Name: Madison Deitch
From: Searcy, Arkansas
Grade: College Sophomore
School: Harding University
I have been involved in several volunteering positions including
working as a gift distributor with Toys-for-Tots, staffing community
athletic events and camps, shelving at the local library, providing
free clothes/food/babysitting/ministry to needy individuals and
families, teaching youth at my home church, face painting at local
events, projects against pollution, and more. I chose most of these
opportunities just because they were available for me to be
immediately useful in my community.
Typically, I volunteer three hours a week along with, seasonal or one-time
events in addition to routine commitments.
I have bounced around between a wide range of volunteer work, but I
have begun to focus more on leading the youth of our communities and
providing free products and services. In some cases, I was/am in
charge of a group of children, and in others, I play my part in
keeping everything safe and/or organized.
One of the greater challenges of working in underprivileged communities
is knowing that there is only so much I can afford to do for them at
this time in my life. I recognize that it may seem insincere or maybe
even unachievable, but I cannot wait to graduate and build up enough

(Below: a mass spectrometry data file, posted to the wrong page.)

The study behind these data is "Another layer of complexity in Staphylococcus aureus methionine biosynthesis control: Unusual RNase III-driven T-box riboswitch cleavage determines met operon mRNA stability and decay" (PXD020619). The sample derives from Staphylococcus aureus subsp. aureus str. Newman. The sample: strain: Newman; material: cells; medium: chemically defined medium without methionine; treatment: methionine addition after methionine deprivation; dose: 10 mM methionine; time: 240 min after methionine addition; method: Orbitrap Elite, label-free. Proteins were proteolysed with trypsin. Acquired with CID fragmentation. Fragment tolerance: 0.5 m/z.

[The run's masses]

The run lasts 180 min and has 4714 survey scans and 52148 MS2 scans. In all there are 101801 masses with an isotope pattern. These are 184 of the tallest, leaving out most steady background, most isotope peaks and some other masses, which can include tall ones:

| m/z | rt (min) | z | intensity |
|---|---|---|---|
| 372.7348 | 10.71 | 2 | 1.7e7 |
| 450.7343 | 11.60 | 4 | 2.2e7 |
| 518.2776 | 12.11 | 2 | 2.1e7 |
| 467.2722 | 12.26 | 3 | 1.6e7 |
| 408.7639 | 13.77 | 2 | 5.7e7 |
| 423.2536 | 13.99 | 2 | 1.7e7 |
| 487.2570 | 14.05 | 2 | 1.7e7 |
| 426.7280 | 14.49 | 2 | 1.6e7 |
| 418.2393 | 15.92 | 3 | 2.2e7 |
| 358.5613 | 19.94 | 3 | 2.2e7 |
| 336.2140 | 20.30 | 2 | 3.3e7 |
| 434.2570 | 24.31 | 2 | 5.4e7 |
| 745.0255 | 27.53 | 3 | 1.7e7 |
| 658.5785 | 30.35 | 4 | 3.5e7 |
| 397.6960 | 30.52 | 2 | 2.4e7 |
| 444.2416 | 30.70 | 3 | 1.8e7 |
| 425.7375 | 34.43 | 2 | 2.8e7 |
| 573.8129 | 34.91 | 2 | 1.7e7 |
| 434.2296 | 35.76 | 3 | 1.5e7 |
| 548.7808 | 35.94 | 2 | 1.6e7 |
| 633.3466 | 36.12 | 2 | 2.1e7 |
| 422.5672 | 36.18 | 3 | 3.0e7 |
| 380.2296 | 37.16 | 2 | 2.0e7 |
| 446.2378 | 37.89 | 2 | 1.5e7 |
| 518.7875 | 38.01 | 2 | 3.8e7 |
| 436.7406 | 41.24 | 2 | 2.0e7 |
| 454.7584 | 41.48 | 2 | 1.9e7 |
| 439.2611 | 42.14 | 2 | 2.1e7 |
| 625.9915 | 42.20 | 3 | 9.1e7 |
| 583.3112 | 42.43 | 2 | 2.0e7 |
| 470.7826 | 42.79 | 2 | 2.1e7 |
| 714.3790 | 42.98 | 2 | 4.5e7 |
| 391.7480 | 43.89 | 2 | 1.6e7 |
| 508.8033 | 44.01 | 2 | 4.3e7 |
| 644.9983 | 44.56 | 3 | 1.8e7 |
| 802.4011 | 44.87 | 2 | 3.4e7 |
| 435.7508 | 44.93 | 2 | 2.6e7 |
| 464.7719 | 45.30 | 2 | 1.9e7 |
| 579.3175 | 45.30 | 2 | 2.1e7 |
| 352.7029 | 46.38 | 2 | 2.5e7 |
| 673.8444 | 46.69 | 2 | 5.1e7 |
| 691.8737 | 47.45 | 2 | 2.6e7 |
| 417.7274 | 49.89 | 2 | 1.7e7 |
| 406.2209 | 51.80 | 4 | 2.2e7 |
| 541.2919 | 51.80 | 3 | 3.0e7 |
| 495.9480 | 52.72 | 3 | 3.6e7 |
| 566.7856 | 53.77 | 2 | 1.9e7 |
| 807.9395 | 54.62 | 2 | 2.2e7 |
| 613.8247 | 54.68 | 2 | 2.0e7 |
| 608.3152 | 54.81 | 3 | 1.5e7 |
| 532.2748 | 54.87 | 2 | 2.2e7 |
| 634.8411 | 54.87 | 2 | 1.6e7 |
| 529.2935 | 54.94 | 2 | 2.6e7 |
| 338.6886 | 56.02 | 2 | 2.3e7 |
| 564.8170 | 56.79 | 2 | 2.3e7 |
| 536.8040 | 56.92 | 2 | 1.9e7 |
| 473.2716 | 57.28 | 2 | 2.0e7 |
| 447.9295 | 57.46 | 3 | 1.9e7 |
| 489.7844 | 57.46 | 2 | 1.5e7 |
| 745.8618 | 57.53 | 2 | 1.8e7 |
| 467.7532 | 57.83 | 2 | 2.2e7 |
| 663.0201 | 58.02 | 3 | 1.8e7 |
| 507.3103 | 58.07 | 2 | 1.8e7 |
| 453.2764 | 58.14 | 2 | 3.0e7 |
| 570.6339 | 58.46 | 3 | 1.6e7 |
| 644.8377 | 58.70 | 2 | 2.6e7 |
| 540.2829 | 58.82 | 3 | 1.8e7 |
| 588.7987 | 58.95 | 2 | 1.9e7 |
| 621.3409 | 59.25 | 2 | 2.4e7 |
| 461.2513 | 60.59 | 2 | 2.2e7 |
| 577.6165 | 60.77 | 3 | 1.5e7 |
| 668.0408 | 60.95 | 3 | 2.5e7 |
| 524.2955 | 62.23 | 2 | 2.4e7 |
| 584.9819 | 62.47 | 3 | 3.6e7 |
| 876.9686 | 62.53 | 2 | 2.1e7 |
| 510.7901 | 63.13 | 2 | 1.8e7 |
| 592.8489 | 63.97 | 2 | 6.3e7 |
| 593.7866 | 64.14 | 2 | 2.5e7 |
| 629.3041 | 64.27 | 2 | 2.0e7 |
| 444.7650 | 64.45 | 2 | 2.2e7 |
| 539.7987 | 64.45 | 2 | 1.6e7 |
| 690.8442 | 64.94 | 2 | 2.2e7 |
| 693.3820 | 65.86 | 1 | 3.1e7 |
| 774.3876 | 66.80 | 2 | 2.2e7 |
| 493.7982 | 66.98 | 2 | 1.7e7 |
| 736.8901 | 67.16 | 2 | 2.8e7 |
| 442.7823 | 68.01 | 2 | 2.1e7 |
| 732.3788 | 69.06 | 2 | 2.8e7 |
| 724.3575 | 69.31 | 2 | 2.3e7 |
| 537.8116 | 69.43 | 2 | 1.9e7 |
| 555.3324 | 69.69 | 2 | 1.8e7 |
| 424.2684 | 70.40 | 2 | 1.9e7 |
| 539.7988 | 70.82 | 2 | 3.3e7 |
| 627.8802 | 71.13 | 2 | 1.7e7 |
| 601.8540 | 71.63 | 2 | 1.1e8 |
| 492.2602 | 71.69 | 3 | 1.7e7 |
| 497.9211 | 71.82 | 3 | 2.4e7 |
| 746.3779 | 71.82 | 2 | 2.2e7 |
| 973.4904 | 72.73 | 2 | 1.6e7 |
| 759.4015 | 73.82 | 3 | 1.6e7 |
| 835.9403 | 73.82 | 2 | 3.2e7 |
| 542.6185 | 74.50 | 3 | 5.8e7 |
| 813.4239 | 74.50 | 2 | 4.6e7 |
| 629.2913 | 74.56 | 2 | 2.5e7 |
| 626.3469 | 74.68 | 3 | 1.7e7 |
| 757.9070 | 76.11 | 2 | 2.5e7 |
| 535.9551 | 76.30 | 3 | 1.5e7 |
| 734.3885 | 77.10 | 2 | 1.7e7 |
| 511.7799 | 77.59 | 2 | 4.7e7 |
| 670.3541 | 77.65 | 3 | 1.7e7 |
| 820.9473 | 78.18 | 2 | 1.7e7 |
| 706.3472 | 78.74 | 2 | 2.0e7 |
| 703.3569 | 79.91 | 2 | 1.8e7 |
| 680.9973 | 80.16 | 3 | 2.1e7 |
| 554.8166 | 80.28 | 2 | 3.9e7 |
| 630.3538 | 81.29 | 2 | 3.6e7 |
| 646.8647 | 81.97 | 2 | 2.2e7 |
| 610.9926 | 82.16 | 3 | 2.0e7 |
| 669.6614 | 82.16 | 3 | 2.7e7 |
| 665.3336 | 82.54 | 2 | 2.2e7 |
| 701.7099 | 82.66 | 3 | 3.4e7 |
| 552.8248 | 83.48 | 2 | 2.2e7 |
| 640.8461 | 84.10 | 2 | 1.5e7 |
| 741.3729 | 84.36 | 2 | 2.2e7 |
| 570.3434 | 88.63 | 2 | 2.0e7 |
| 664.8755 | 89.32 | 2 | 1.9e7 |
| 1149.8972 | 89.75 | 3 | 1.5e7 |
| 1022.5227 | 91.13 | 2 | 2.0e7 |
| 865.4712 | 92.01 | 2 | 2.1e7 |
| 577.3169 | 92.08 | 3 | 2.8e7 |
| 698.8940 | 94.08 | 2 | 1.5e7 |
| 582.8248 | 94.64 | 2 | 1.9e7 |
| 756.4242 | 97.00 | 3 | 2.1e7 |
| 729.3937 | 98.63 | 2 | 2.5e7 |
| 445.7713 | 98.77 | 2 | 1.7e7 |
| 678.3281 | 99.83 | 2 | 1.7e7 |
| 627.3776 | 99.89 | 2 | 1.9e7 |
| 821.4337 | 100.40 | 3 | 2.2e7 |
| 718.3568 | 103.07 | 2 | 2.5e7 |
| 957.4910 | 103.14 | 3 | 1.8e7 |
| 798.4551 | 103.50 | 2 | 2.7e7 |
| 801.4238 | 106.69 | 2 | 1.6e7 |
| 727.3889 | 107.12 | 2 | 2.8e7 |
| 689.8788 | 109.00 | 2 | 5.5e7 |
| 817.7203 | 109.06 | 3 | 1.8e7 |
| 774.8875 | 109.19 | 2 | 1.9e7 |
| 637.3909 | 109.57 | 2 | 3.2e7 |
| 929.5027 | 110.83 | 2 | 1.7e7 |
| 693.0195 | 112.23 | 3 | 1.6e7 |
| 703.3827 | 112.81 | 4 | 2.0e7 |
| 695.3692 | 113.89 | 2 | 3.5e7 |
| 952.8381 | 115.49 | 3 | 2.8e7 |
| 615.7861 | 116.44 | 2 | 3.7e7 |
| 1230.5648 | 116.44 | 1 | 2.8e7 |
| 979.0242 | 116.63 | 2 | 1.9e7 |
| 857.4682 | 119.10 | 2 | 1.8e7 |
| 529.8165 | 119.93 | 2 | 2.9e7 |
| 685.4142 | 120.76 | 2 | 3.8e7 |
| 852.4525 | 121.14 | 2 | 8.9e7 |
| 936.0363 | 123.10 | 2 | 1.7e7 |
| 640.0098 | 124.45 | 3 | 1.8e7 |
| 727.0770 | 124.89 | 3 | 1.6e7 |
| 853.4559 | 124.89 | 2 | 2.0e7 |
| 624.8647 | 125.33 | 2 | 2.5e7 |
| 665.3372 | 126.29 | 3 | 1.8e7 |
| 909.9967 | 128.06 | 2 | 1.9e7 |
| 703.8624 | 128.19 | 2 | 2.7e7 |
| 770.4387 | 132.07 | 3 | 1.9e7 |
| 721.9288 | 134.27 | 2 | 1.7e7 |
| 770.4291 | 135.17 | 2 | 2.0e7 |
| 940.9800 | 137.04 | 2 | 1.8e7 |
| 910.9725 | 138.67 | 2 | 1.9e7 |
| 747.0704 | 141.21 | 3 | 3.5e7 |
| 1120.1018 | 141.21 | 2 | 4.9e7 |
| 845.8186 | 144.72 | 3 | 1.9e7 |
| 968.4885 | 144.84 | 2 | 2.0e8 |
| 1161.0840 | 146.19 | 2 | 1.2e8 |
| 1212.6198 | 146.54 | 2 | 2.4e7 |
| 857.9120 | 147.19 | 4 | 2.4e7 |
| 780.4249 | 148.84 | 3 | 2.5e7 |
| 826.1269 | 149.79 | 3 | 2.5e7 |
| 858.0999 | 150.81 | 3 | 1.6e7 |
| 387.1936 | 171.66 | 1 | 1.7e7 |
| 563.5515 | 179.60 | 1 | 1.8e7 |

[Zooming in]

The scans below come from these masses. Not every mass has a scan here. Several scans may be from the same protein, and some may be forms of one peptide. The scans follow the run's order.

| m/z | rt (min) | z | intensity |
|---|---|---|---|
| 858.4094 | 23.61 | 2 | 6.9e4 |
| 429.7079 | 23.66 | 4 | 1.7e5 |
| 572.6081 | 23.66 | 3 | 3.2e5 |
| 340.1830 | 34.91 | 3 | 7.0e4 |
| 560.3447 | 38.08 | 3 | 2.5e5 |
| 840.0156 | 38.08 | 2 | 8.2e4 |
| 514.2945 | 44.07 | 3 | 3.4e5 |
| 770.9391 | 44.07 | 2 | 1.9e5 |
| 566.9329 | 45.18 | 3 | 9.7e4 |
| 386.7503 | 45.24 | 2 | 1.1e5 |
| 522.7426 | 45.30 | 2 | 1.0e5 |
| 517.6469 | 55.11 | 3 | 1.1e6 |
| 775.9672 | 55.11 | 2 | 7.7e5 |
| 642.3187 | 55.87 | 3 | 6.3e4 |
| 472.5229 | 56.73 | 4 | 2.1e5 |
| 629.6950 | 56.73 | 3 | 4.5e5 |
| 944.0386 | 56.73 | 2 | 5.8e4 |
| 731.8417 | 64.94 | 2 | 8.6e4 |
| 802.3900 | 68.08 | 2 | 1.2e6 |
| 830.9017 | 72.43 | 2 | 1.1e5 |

savings to build and run a homeless shelter. Honestly, I cannot think
of a more motivating reason to build wealth than to share it!
The best part of volunteering is when children are more than happy. Often
people of all ages come regularly to our programs and are discouraged
and exhausted. Our goal is to bring them joy and hope. Happiness is
nice, but it is not as sustainable as joy, contentment, and a good
I have learned that children grow up so fast, but they do not mature
nearly as quickly. We work to help them understand that there is more
to life than competition, control, and social status.
My career path also involves children as I plan to become a physical
education teacher and coach. Keeping children active and busy is a
proven way to teach them discipline, teamwork, and to keep them out
of the streets.
Once I chose to focus most of my energy on youth in the community, I
decided to pursue my education in that very field. I concluded that
the more I knew about youth, the more effective I could be. I
consider my education, plans, and career to be forward-looking as
they will prepare me to help the community on a larger scale.
I intend to change the way youth see their choices. They need to know
that someone genuinely cares when they are in pain and about how
their life will turn out. I know that I and fellow volunteer workers
have made a difference, even if only in one child’s life, because
we connect with the children. These children know our names and make
better choices every day to work towards a better future for
themselves and their families. In only a few years, the change is